Point being: they can call his number now, they don't have to wait.
I feel like I'll be saying this until I'm blue in the face, but the Sixers really need to figure out exactly what they're doing in the frontcourt beyond playing Embiid as much as possible. Wilson Chandler has been solid and at times great during his minutes, but he's basically the only flexible wing you can move around in the rotation now.
That Amir Johnson only played only played six minutes on Wednesday night doesn't change the fundamental problem. Mike Muscala should be getting the bulk (if not all) of the backup minutes at the five, even if Brown wants to give him a healthy dose of time as a floor-spacing four. Embiid played 36 minutes against Orlando and is going to be around 32-33 on a lot of nights, so there's really no justification to not turn to Muscala there. He can easily play 12 backup center minutes and still help you space the floor around Embiid in bench-heavy units.
Because of the limitations some of their high draftees have, the Sixers need to try to work around their deficiencies to bring out the best in them. Playing either of those guys with a center who is little threat to score, not treated as a shooting threat, and has slipped defensively is just tying another anchor around their necks.
Lineups with Johnson at center this season are being outscored by 10.1 points per 100 possessions, per Cleaning The Glass. They're bad across the board: they ran in the sixth percentile on defensive efficiency, turn the ball over at one of the worst rates in the league, and generally bring very little to the table. Lineups with Muscala as the primary big haven't fared well either, but they've received roughly one-sixth of the playtime in spite of the better on-paper fit.
I'm not asking for Brown to turn Simmons into a center whenever Embiid is off the floor, but this is an area that needs addressing at some point, if not by Brown than by the front office.
It should go without saying, but pairing Fultz with someone who can be effective away from the ball and score is much better than force feeding him looks next to Simmons. Fultz and Simmons only amplify their weaknesses playing next to one another, and bring out very few of the other's strengths.
Butler is a different story. Fultz was asked to briefly run an all-bench lineup in the first half, but Butler hung around to ease him into the game in the second half. It worked out well, with the Sixers starting to build their second-half lead (that they'd later cough up) with Fultz and Butler on the floor together.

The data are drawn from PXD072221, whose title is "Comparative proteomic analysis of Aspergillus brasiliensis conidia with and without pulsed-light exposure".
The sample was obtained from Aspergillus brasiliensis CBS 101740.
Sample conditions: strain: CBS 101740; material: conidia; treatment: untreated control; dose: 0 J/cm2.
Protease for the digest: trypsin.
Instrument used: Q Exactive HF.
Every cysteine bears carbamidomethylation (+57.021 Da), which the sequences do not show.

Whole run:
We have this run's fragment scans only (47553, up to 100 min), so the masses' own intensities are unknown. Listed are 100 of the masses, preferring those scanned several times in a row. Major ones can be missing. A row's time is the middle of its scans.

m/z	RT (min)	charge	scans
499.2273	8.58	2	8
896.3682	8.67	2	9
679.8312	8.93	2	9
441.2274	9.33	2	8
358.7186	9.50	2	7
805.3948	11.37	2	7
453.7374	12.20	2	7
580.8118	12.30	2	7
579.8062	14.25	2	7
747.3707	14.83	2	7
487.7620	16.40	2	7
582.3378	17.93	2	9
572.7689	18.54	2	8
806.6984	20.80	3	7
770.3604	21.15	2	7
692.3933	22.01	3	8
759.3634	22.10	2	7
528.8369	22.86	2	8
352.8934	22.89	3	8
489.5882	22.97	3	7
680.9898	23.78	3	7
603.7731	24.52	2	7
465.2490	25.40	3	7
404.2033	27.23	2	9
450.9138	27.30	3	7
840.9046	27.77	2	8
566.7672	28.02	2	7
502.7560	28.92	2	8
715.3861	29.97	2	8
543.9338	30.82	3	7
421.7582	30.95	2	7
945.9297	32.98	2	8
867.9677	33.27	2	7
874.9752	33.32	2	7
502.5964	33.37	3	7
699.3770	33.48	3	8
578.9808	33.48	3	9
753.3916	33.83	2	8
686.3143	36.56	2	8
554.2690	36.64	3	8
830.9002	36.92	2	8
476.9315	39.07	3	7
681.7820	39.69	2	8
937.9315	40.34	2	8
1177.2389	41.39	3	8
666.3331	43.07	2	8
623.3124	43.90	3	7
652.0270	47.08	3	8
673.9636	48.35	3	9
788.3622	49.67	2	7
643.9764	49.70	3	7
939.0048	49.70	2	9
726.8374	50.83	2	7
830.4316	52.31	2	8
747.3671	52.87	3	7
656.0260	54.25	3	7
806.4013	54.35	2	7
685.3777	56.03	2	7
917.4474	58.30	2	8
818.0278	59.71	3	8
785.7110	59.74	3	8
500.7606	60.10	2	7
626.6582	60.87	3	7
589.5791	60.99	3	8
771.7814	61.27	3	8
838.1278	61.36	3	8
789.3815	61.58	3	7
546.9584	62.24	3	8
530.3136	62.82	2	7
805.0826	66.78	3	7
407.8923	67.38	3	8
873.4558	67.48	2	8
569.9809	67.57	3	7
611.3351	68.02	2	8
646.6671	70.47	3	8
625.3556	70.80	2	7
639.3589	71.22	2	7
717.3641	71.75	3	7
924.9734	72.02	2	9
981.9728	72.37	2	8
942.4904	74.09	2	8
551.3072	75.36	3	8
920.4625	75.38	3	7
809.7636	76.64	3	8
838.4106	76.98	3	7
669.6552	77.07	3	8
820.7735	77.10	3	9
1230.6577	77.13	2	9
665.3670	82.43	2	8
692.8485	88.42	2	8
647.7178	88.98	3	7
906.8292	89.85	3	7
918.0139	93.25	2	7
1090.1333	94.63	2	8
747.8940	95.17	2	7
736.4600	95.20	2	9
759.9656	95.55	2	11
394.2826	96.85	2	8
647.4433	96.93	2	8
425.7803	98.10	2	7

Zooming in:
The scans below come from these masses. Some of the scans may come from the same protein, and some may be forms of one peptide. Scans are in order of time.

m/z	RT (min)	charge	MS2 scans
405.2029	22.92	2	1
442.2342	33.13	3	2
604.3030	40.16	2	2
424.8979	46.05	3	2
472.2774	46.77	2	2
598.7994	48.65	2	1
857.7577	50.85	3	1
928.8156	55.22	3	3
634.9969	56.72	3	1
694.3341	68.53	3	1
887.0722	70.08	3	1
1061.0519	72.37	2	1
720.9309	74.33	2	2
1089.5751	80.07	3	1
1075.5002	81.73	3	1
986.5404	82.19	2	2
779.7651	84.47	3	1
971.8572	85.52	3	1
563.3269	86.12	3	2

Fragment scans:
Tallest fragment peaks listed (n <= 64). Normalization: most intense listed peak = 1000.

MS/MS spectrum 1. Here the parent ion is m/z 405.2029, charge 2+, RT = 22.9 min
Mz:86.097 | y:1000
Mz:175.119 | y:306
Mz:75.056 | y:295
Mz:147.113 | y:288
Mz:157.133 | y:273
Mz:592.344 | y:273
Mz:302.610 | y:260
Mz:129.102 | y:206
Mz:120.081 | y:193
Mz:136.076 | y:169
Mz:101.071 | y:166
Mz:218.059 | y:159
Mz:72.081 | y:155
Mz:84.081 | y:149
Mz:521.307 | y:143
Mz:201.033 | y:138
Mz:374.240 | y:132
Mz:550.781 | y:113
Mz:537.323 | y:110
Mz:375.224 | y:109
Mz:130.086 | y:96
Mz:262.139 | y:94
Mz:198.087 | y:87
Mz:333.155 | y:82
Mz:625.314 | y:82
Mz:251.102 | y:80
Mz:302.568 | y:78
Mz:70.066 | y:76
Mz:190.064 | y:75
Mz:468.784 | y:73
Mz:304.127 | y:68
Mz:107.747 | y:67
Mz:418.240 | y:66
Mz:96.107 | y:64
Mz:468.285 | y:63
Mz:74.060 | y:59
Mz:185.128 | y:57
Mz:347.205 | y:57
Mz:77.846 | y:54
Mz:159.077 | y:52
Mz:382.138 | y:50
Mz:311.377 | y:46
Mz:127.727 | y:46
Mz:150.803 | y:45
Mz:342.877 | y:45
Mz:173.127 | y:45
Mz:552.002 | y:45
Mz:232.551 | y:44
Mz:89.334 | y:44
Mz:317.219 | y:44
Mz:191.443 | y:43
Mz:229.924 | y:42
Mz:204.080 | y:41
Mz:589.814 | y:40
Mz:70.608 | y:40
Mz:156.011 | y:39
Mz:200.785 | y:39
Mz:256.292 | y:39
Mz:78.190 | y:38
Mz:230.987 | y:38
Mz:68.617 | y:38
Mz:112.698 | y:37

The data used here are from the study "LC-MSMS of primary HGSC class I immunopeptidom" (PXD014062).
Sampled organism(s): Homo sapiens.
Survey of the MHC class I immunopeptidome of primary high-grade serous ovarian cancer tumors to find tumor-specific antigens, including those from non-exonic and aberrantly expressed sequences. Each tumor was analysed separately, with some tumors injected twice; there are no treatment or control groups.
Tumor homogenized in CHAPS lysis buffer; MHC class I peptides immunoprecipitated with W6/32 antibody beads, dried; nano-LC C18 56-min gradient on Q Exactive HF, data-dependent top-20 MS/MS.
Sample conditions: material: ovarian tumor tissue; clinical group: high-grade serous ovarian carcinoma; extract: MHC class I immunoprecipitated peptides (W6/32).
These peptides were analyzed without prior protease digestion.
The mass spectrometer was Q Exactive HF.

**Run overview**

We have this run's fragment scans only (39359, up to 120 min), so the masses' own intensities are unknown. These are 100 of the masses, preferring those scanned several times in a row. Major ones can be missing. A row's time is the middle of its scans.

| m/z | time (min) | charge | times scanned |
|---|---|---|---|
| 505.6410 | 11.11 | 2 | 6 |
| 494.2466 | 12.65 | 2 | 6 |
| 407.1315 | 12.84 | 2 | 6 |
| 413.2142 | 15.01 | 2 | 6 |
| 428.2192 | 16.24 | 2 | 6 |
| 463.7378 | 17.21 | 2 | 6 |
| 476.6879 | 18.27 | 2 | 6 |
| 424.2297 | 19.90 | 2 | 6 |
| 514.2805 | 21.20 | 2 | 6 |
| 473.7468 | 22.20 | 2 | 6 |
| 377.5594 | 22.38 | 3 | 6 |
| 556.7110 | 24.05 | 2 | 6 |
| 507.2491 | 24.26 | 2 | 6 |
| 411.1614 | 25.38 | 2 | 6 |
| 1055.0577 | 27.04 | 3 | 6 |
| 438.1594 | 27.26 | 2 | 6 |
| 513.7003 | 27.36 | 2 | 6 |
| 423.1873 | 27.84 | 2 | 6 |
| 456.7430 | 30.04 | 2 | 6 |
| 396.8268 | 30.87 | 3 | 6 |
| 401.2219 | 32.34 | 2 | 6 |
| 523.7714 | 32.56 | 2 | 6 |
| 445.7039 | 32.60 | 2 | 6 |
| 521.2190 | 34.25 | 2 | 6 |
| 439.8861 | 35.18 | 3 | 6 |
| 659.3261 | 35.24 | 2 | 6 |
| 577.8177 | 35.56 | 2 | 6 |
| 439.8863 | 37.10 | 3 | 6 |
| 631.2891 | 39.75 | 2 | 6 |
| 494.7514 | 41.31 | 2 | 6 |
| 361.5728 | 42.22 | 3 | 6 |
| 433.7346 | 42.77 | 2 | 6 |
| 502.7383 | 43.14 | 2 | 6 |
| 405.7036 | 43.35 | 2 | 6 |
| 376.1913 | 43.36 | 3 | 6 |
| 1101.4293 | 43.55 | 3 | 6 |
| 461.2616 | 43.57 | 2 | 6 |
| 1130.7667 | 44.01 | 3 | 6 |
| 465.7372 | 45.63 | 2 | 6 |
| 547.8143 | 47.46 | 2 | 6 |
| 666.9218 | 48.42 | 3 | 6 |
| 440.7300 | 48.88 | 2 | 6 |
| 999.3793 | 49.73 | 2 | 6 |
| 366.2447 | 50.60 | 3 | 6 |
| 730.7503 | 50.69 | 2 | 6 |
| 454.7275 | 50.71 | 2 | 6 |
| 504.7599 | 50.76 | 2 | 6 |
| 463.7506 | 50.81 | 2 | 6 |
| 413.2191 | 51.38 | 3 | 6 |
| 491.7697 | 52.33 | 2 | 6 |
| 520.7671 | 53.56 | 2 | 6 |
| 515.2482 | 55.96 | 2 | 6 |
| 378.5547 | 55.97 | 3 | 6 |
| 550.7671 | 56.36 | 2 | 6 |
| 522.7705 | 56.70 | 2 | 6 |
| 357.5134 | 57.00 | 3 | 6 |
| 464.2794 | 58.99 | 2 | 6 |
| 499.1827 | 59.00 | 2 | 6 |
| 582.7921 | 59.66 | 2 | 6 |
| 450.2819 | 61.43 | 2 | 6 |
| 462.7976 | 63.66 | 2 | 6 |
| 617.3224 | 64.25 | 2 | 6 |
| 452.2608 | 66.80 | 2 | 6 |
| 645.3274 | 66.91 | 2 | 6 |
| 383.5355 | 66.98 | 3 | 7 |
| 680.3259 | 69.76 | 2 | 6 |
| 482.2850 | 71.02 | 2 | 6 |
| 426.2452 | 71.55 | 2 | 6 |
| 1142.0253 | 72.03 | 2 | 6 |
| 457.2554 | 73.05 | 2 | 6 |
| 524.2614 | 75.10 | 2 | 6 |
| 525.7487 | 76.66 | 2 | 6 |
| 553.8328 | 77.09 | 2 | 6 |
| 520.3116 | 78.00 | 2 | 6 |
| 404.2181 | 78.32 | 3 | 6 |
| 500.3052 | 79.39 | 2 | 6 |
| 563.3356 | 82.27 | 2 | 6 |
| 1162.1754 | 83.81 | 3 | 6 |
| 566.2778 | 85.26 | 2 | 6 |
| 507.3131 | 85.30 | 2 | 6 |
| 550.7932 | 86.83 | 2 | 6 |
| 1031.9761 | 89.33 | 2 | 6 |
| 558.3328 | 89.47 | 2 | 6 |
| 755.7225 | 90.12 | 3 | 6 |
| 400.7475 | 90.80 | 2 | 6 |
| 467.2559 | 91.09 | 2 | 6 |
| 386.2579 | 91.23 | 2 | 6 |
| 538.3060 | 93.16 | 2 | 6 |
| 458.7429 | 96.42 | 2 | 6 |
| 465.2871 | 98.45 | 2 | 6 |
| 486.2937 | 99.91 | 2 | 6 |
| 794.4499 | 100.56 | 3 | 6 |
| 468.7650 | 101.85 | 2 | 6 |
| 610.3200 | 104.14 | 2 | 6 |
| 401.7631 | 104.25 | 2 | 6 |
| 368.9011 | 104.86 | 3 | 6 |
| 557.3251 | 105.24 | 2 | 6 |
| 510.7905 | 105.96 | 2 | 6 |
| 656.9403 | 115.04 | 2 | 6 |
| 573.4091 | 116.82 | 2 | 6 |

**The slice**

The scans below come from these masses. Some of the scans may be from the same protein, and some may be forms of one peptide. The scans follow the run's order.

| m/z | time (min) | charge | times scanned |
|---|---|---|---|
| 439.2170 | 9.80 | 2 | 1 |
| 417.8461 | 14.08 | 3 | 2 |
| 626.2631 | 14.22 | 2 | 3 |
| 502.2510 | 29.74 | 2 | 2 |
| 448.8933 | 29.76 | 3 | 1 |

Philadelphia's rotations tend to be too rigid for my liking, but just as a thought exercise Simmons should be coming out earlier in order to keep him fresher for the closing stages of games and to lean into lineups with more scoring punch and dribble-drive flexibility.
Butler's ability to shapeshift in his role on offense will make him a much better running mate for Fultz if the two can get some time together. It's still not an ideal pairing — Butler can't operate as well from his preferred mid-post area if teams double away from Fultz off-ball — but it's certainly better than some of the other partnerships we've seen for the young guard this year.
Here's the major positive from game one — we saw flashes of absolute brilliance from Butler and Embiid on both ends, and those two look like they can get on the same page quickly. As everything else falls into place around them, that's something the Sixers can build around.
Defensively is where this duo popped the most to me. The Magic tried to run some action that required switching (or at least attentiveness) from the two of them, and both Butler and Embiid stepped up to the challenge to lock it down.
Most people expected these two to be a pain in the ass to play on the defensive end, but usually, it takes time to get on the same page when you're implementing a brand-new player into a huge role. That wasn't the case for these two, who switched with ease and walked the line between converging on the ball and cutting off passing lanes and shot opportunities for other players.
These two are going to be just fine. As long as the other guys settle in around them — and Simmons is really the big question mark on this front — I'm inclined to believe things are going to work out well for this group, at least on the basketball court.